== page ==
~ two bindings with the same ip... What is the proper way to do this??
    ~ Am I going to have to get a cheap linksys router, and let that handle
    ~ dhcp ?
    ~
    ~
    ~ Below is my current config:
    ~ ip dhcp pool testpool
    ~ origin file tftp://10.0.10.100/1841-dhcp.txt
    ~ default-router 10.0.0.2
    ~ dns-server 10.0.0.50
    ~
    ~
    ~ and the file 1841-dhcp.txt:
    ~ *time* Jul 07 2007 01:17 PM
    ~ *version* 2
    ~ !IP address Type Hardware address Lease expiration
    ~ 10.0.0.39 /24 1 0019.bbd7.fed7 Infinate
    ~ 10.0.0.39 /24 id 0100.19bb.d7fe.d7
    ~ *end*
    ~
    ~
    ~ And the console output when the cisco loads that file:
    ~ 000194: *Jul 5 14:21:41.291 PCTime: DHCPD: reading bindings from
    ~ tftp://10.0.10.100/1841-dhcp.txt.
    ~ 000195: *Jul 5 14:21:41.299 PCTime: DHCPD: read 217 / 1024 bytes.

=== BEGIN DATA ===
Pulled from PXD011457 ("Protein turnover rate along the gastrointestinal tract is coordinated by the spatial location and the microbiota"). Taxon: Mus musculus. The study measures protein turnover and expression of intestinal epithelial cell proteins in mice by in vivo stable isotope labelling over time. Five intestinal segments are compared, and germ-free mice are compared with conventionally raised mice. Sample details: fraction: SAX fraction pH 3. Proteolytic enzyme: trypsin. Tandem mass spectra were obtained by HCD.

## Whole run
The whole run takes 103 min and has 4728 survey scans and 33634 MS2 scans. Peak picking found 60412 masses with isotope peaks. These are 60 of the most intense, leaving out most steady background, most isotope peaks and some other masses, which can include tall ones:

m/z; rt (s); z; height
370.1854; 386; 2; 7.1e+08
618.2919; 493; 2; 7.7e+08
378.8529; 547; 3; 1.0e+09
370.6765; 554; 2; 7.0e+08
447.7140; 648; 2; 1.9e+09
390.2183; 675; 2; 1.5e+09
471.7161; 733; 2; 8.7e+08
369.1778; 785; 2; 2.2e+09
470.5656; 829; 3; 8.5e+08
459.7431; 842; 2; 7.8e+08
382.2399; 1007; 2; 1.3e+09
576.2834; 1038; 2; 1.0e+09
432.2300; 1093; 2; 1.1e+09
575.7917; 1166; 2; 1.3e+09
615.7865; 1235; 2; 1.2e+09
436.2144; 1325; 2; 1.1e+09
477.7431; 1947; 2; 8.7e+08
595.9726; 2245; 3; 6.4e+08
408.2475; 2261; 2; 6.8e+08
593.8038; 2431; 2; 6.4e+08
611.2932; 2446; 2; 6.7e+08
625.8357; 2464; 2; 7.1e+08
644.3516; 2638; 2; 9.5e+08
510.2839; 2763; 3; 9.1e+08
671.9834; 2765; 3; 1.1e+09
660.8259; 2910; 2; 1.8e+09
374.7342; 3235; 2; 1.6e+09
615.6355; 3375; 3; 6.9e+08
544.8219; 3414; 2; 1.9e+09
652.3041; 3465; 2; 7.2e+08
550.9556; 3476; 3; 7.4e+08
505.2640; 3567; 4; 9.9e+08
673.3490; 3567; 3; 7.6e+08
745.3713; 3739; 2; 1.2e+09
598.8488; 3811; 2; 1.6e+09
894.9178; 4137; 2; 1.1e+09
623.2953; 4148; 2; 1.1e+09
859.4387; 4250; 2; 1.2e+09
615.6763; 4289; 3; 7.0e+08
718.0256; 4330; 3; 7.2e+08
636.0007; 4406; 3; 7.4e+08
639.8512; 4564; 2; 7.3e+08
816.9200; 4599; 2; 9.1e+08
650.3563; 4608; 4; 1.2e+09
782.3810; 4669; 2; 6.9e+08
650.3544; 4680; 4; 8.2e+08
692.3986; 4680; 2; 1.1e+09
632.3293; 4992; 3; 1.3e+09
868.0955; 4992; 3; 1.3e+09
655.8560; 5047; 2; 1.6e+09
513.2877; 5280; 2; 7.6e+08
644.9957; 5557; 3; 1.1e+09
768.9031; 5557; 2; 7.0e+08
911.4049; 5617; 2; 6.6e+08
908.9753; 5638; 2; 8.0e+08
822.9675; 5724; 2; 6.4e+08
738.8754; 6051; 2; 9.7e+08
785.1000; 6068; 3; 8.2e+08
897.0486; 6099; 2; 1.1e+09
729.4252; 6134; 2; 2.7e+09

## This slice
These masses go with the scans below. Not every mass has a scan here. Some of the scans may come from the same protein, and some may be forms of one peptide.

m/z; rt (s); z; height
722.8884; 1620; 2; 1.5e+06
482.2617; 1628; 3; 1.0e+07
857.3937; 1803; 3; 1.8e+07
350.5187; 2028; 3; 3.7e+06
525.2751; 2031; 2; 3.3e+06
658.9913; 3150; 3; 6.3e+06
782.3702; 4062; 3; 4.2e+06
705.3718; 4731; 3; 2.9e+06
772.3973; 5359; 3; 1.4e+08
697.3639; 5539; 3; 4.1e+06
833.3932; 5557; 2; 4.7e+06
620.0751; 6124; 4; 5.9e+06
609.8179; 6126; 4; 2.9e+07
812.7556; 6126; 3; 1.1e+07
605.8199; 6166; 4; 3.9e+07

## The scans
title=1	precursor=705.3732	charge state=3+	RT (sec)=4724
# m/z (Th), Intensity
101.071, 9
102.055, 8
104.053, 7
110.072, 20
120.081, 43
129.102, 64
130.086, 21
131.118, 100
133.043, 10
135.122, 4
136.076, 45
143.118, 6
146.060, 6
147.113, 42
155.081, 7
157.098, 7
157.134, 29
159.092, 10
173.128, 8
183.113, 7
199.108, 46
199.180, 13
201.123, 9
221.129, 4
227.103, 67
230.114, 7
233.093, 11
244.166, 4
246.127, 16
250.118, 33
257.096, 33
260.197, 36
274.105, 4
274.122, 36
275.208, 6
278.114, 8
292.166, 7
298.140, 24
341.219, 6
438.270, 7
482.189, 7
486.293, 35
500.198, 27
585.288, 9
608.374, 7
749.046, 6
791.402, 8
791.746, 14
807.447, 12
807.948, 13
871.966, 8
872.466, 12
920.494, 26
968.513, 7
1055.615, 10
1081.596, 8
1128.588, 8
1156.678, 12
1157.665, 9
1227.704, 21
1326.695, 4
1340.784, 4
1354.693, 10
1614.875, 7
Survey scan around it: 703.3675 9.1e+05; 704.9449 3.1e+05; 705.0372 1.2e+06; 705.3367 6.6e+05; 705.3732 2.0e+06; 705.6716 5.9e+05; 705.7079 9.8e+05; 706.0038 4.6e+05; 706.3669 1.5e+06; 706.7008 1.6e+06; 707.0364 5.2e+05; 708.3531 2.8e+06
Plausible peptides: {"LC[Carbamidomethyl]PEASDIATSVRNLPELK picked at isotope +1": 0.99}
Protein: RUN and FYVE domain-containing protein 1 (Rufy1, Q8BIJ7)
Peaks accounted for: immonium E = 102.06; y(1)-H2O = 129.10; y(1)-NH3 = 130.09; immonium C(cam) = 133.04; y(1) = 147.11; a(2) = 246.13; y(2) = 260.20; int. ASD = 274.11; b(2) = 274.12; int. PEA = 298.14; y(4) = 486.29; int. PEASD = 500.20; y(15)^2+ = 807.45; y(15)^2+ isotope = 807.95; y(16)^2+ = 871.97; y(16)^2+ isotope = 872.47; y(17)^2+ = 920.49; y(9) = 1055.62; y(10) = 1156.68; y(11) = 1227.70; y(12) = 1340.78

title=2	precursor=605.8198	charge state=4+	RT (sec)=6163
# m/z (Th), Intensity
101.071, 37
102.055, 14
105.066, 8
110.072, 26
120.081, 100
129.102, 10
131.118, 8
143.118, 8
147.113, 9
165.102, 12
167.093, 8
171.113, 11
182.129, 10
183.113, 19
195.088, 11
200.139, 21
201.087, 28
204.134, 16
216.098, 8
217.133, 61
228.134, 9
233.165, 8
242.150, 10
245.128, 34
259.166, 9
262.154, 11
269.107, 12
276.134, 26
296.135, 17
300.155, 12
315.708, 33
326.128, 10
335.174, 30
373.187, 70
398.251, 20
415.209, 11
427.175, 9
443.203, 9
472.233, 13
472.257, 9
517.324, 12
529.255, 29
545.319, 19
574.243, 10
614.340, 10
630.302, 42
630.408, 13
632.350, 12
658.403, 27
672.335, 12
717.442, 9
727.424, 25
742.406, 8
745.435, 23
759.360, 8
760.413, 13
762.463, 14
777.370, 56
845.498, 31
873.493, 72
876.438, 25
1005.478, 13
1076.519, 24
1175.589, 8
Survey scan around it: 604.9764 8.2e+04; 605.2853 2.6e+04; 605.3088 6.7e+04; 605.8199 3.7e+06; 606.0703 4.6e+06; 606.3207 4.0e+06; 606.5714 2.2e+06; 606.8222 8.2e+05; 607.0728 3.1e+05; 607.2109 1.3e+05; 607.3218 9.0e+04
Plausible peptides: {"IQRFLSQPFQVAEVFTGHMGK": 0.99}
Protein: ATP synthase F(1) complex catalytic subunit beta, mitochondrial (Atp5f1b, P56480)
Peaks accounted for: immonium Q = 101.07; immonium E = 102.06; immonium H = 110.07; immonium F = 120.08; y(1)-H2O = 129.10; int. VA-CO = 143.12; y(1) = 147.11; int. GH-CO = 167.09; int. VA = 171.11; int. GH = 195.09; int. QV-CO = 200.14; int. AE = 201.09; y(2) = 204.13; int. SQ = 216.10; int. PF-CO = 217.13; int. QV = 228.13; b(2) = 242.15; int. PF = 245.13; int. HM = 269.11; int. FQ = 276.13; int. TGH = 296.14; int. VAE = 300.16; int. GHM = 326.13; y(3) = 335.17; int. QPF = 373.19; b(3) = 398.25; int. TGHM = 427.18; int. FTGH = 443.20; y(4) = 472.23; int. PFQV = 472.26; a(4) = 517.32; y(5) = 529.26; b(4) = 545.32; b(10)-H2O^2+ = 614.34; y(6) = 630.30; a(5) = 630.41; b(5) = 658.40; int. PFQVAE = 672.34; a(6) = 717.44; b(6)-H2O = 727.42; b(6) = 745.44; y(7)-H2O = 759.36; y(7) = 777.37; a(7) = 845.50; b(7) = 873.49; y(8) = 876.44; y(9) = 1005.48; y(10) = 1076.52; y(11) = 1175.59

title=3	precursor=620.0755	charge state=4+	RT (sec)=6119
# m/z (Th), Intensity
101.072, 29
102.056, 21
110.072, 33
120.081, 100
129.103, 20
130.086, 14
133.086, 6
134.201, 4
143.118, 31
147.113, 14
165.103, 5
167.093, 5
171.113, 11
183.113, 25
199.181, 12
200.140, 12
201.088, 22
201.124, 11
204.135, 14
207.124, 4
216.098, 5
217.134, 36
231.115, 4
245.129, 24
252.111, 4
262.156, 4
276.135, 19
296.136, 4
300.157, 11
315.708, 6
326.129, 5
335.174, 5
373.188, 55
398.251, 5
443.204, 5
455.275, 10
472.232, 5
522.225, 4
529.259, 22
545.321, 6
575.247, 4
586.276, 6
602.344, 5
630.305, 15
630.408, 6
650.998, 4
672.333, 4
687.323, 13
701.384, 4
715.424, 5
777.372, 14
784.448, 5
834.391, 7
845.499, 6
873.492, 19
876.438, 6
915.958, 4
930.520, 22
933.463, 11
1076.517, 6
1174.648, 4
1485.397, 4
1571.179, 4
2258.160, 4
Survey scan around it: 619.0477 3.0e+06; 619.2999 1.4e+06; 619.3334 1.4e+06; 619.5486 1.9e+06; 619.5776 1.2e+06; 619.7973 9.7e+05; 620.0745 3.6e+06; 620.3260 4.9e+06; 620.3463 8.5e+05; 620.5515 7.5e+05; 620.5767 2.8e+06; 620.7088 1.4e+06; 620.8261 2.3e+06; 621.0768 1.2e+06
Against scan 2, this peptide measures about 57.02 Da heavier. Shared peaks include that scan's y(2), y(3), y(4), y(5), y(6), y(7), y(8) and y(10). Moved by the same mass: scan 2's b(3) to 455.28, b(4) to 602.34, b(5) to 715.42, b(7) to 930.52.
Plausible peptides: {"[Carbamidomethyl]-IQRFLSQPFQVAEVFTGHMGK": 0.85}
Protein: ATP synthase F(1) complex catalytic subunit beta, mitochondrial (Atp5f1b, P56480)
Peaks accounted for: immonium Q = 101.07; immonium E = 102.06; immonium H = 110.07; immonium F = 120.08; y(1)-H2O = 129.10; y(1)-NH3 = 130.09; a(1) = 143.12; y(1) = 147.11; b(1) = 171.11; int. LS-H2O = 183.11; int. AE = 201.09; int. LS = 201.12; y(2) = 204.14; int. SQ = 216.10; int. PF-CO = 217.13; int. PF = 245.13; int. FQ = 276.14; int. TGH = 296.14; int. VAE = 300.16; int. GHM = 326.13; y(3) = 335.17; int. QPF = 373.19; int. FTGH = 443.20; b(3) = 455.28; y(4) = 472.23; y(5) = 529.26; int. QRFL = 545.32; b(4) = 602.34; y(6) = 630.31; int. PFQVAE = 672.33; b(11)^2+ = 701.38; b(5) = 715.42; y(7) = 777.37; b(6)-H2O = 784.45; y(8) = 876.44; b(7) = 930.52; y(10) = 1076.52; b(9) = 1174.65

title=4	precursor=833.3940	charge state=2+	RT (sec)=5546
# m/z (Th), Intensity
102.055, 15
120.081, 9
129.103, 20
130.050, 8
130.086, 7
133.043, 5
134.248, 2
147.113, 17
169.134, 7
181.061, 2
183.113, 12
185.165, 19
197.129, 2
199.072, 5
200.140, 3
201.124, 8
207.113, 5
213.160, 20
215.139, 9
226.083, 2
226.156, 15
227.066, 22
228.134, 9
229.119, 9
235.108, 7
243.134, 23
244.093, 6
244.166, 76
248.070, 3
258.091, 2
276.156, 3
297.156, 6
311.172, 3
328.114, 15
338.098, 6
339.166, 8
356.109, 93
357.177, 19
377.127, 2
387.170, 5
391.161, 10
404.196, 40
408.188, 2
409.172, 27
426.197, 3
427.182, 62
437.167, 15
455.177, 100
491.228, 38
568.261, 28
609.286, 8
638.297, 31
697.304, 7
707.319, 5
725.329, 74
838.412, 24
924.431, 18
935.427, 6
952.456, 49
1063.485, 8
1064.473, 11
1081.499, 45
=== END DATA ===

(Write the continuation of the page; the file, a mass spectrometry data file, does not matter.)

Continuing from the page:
~ 000196: *Jul 5 14:21:41.299 PCTime: DHCPD: parsing text line "*time*
    ~ Jul 07 2007 01:17 PM"
    ~ 000197: *Jul 5 14:21:41.299 PCTime: DHCPD: parsing text line
    ~ "*version* 2"
    ~ 000198: *Jul 5 14:21:41.299 PCTime: DHCPD: route: Parsed version = 2
    ~ 000199: *Jul 5 14:21:41.299 PCTime: DHCPD: parsing text line "!IP
    ~ address Type Hardware address Lease expiration"
    ~ 000200: *Jul 5 14:21:41.299 PCTime: DHCPD: parsing text line
    ~ "10.0.0.39 /24 1 0019.bbd7.fed7 Infinate"
    ~ 000201: *Jul 5 14:21:41.299 PCTime: DHCPD: creating binding for
    ~ 10.0.0.39
    ~ 000202: *Jul 5 14:21:41.299 PCTime: DHCPD: Adding binding to radix
    ~ tree (10.0.0.39)
    ~ 000203: *Jul 5 14:21:41.299 PCTime: DHCPD: Adding binding to hash
    ~ tree
    ~ 000204: *Jul 5 14:21:41.299 PCTime: DHCPD: parsing text line
    ~ "10.0.0.39 /24 id 0100.19bb.d7fe.d7"
    ~ 000205: *Jul 5 14:21:41.299 PCTime: DHCPD: binding for 10.0.0.39
    ~ already exists.